Ancient lives, new discoveries Times+Breakfast view

Ancient lives, new discoveries Times+Breakfast view

Saturday 28 February 2015, 8.45
Great Court Restaurant
£25

Everybody has hidden secrets…

Come face to face with eight people from ancient Egypt and Sudan whose bodies have been preserved, either naturally or by deliberate embalming. Using the latest CT-scanning technology, this ground breaking exhibition unlocks hidden secrets to build up a picture of their lives in the Nile Valley over a remarkable 4,000 years. From a priest’s daughter to a temple singer, a middle-aged man to a young child, a temple doorkeeper to a woman with a Christian tattoo, find out how they lived and what happened to them after they died. Using interactive digital screens, discover new information about each mummy, from their state of health to how they were embalmed and preserved. Unravel the mysteries of mummification and gain a unique insight into these people’s lives.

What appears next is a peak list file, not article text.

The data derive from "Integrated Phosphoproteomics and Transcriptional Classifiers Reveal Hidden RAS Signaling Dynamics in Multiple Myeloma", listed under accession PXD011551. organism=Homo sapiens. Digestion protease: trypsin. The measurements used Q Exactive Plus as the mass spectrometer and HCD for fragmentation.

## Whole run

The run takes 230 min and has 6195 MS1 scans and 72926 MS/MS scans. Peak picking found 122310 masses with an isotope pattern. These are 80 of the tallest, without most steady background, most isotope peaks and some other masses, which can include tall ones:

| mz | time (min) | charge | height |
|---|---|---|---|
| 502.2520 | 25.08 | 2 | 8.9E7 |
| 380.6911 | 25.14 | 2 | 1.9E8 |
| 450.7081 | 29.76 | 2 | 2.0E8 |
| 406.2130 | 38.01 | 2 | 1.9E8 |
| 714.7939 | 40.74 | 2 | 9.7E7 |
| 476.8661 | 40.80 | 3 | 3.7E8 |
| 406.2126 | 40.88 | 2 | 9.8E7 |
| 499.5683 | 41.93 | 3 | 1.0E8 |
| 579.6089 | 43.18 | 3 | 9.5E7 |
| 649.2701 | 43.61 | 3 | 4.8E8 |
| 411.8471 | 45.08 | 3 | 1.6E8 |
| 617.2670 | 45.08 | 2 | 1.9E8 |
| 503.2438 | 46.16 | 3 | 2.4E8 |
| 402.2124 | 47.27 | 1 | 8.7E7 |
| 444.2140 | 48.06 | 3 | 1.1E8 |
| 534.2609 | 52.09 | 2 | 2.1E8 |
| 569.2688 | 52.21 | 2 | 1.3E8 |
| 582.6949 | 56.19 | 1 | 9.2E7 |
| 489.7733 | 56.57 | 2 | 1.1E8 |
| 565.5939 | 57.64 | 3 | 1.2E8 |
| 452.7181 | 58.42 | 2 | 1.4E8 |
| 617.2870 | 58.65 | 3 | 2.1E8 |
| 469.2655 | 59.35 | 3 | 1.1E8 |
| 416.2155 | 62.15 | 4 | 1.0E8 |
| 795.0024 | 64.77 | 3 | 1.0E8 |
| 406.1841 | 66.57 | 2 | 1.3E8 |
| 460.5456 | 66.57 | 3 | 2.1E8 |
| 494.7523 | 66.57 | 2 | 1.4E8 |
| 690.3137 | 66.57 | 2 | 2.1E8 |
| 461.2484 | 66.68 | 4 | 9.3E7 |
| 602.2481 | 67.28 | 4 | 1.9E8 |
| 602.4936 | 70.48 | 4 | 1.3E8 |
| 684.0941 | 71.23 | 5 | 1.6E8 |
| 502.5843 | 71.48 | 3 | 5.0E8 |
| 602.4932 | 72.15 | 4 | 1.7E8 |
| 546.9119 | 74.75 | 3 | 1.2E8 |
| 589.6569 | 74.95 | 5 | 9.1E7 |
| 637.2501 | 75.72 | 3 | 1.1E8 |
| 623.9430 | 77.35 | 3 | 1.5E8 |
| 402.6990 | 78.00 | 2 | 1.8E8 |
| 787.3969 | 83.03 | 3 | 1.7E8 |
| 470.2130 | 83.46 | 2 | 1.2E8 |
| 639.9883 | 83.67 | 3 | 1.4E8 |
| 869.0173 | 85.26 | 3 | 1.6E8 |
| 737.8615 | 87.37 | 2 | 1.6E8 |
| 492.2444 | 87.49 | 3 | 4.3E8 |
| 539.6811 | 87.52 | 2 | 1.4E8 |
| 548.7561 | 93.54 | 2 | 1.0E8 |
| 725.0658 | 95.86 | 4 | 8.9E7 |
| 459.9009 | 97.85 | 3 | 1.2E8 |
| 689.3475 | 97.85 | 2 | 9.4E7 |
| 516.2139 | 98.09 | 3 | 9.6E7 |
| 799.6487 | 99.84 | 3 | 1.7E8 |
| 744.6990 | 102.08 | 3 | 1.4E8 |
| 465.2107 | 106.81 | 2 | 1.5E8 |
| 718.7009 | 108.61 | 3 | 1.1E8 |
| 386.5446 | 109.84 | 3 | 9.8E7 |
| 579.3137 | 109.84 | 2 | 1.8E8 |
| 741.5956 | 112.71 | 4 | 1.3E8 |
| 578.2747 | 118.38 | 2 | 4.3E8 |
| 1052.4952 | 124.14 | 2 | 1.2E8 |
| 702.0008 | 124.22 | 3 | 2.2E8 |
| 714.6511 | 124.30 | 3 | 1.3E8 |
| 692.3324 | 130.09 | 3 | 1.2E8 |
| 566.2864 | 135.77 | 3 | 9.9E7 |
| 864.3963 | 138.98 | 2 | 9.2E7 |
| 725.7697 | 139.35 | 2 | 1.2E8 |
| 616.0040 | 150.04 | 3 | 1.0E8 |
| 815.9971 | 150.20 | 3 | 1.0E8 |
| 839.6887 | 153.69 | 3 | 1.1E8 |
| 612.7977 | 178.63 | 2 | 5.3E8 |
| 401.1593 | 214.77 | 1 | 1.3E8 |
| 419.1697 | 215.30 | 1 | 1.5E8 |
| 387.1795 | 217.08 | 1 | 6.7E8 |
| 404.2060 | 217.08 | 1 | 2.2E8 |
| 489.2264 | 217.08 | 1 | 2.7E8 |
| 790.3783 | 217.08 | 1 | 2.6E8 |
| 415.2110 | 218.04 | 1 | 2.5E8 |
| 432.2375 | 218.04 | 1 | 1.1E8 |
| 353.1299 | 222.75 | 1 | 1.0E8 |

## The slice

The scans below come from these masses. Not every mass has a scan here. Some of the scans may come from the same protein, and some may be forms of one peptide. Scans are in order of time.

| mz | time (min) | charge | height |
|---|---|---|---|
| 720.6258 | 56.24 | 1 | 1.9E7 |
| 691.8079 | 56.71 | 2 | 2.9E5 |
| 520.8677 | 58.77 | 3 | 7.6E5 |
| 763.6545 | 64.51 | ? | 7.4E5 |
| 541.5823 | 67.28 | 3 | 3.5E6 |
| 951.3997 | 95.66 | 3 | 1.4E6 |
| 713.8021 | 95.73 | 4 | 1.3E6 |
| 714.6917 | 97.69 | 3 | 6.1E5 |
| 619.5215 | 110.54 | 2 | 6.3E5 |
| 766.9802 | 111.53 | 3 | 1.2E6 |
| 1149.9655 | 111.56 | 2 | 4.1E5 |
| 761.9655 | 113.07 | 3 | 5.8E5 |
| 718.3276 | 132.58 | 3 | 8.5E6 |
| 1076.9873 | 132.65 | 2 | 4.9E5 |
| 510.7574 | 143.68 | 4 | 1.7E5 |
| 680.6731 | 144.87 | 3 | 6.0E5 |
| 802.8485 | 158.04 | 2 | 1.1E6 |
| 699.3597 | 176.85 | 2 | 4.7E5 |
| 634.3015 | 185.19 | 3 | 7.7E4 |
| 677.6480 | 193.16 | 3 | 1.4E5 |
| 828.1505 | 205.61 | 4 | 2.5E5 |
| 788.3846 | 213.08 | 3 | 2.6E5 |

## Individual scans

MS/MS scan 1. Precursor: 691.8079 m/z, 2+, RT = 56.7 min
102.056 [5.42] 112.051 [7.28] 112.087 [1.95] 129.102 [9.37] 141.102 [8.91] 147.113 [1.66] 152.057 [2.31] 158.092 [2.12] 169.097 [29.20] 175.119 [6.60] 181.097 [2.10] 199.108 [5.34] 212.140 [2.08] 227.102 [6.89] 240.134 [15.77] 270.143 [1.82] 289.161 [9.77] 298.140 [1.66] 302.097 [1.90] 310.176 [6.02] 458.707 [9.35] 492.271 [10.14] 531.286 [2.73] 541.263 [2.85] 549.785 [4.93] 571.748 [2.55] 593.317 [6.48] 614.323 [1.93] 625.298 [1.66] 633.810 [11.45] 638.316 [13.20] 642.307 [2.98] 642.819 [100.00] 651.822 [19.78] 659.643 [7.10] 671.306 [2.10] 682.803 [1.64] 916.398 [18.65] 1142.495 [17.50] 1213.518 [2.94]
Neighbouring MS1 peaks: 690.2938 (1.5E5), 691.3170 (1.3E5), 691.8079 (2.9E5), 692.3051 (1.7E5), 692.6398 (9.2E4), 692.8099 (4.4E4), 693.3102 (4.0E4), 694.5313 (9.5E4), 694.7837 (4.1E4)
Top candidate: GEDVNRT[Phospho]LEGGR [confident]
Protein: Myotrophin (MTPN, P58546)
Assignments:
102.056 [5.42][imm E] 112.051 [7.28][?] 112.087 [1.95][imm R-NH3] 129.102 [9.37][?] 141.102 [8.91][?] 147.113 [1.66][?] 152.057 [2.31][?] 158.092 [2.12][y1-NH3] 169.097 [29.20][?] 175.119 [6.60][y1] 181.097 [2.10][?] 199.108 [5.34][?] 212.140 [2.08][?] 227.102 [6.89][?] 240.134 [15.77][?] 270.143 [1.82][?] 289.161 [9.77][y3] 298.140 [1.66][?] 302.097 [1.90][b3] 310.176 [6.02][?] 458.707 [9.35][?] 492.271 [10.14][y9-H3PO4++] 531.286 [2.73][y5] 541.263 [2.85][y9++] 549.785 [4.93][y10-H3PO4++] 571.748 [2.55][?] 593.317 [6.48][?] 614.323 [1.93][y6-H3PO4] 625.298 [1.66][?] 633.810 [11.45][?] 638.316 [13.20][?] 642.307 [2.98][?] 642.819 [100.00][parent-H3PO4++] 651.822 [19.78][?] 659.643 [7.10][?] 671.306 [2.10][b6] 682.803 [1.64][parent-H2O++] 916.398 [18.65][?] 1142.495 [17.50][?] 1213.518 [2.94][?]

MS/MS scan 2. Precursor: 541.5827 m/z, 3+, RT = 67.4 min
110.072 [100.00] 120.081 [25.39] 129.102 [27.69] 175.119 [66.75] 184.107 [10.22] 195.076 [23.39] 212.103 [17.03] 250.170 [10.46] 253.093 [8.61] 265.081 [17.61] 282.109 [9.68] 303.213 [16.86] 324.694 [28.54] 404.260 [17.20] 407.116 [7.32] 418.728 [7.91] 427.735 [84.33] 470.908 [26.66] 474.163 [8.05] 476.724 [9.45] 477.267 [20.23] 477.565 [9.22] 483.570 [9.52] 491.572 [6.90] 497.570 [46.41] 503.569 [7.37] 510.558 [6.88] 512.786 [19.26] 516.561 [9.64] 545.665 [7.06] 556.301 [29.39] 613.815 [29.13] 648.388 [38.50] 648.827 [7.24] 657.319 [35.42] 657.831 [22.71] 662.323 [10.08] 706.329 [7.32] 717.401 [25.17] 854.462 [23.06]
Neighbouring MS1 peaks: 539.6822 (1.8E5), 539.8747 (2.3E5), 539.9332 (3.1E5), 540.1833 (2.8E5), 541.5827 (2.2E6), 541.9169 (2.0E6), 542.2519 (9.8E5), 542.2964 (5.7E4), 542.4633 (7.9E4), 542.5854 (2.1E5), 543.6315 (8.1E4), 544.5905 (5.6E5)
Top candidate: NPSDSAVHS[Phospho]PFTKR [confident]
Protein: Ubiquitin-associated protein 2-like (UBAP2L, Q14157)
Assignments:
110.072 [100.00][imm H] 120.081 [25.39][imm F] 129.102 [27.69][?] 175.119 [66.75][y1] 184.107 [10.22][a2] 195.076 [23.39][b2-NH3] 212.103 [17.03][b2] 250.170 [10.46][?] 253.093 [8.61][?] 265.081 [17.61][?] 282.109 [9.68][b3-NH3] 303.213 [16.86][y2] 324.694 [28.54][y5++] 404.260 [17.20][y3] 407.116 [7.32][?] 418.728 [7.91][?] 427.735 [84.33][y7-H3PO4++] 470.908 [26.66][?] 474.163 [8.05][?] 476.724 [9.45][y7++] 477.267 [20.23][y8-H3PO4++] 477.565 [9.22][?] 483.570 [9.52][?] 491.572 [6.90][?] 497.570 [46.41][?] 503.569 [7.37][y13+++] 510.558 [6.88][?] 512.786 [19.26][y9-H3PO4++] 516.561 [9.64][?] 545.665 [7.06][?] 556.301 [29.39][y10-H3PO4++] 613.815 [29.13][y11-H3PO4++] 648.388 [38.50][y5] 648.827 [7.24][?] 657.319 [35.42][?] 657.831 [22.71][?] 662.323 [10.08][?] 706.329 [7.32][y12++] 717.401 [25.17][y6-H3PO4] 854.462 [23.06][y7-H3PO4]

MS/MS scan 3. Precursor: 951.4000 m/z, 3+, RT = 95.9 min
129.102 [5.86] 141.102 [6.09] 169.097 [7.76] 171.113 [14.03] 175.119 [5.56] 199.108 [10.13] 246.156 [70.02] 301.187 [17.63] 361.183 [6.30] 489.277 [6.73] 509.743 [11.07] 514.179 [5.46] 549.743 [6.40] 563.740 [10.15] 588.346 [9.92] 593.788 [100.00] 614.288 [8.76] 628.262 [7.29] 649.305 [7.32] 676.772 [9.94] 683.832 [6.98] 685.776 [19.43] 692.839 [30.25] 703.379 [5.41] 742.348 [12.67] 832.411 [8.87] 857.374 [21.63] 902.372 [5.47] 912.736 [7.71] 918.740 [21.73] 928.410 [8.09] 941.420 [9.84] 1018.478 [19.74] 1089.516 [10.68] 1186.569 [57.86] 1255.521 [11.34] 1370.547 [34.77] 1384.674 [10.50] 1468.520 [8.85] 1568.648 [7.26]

Exhibition sponsored by Julius Baer
Technology partner Samsung

Times+ members are invited to join us at the British Museum on Saturday, February 28, to enjoy breakfast in the Great Court Restaurant at the British Museum, an introduction from the Exhibition Curator, followed by an early morning viewing of the exhibition.

8.45 Arrive at British Museum for breakfast in Great Court Restaurant
9.15 Introductory talk from Curator
9.45 Enter exhibition before it opens to the public
Tickets cost £25 each. 


Germany's sense of itself and the world's sense of Germany

Germany's sense of itself and the world's sense of Germany

Friday 23 January 2015, 19.00-20.30
BP Lecture Theatre
£10, Members/concessions £8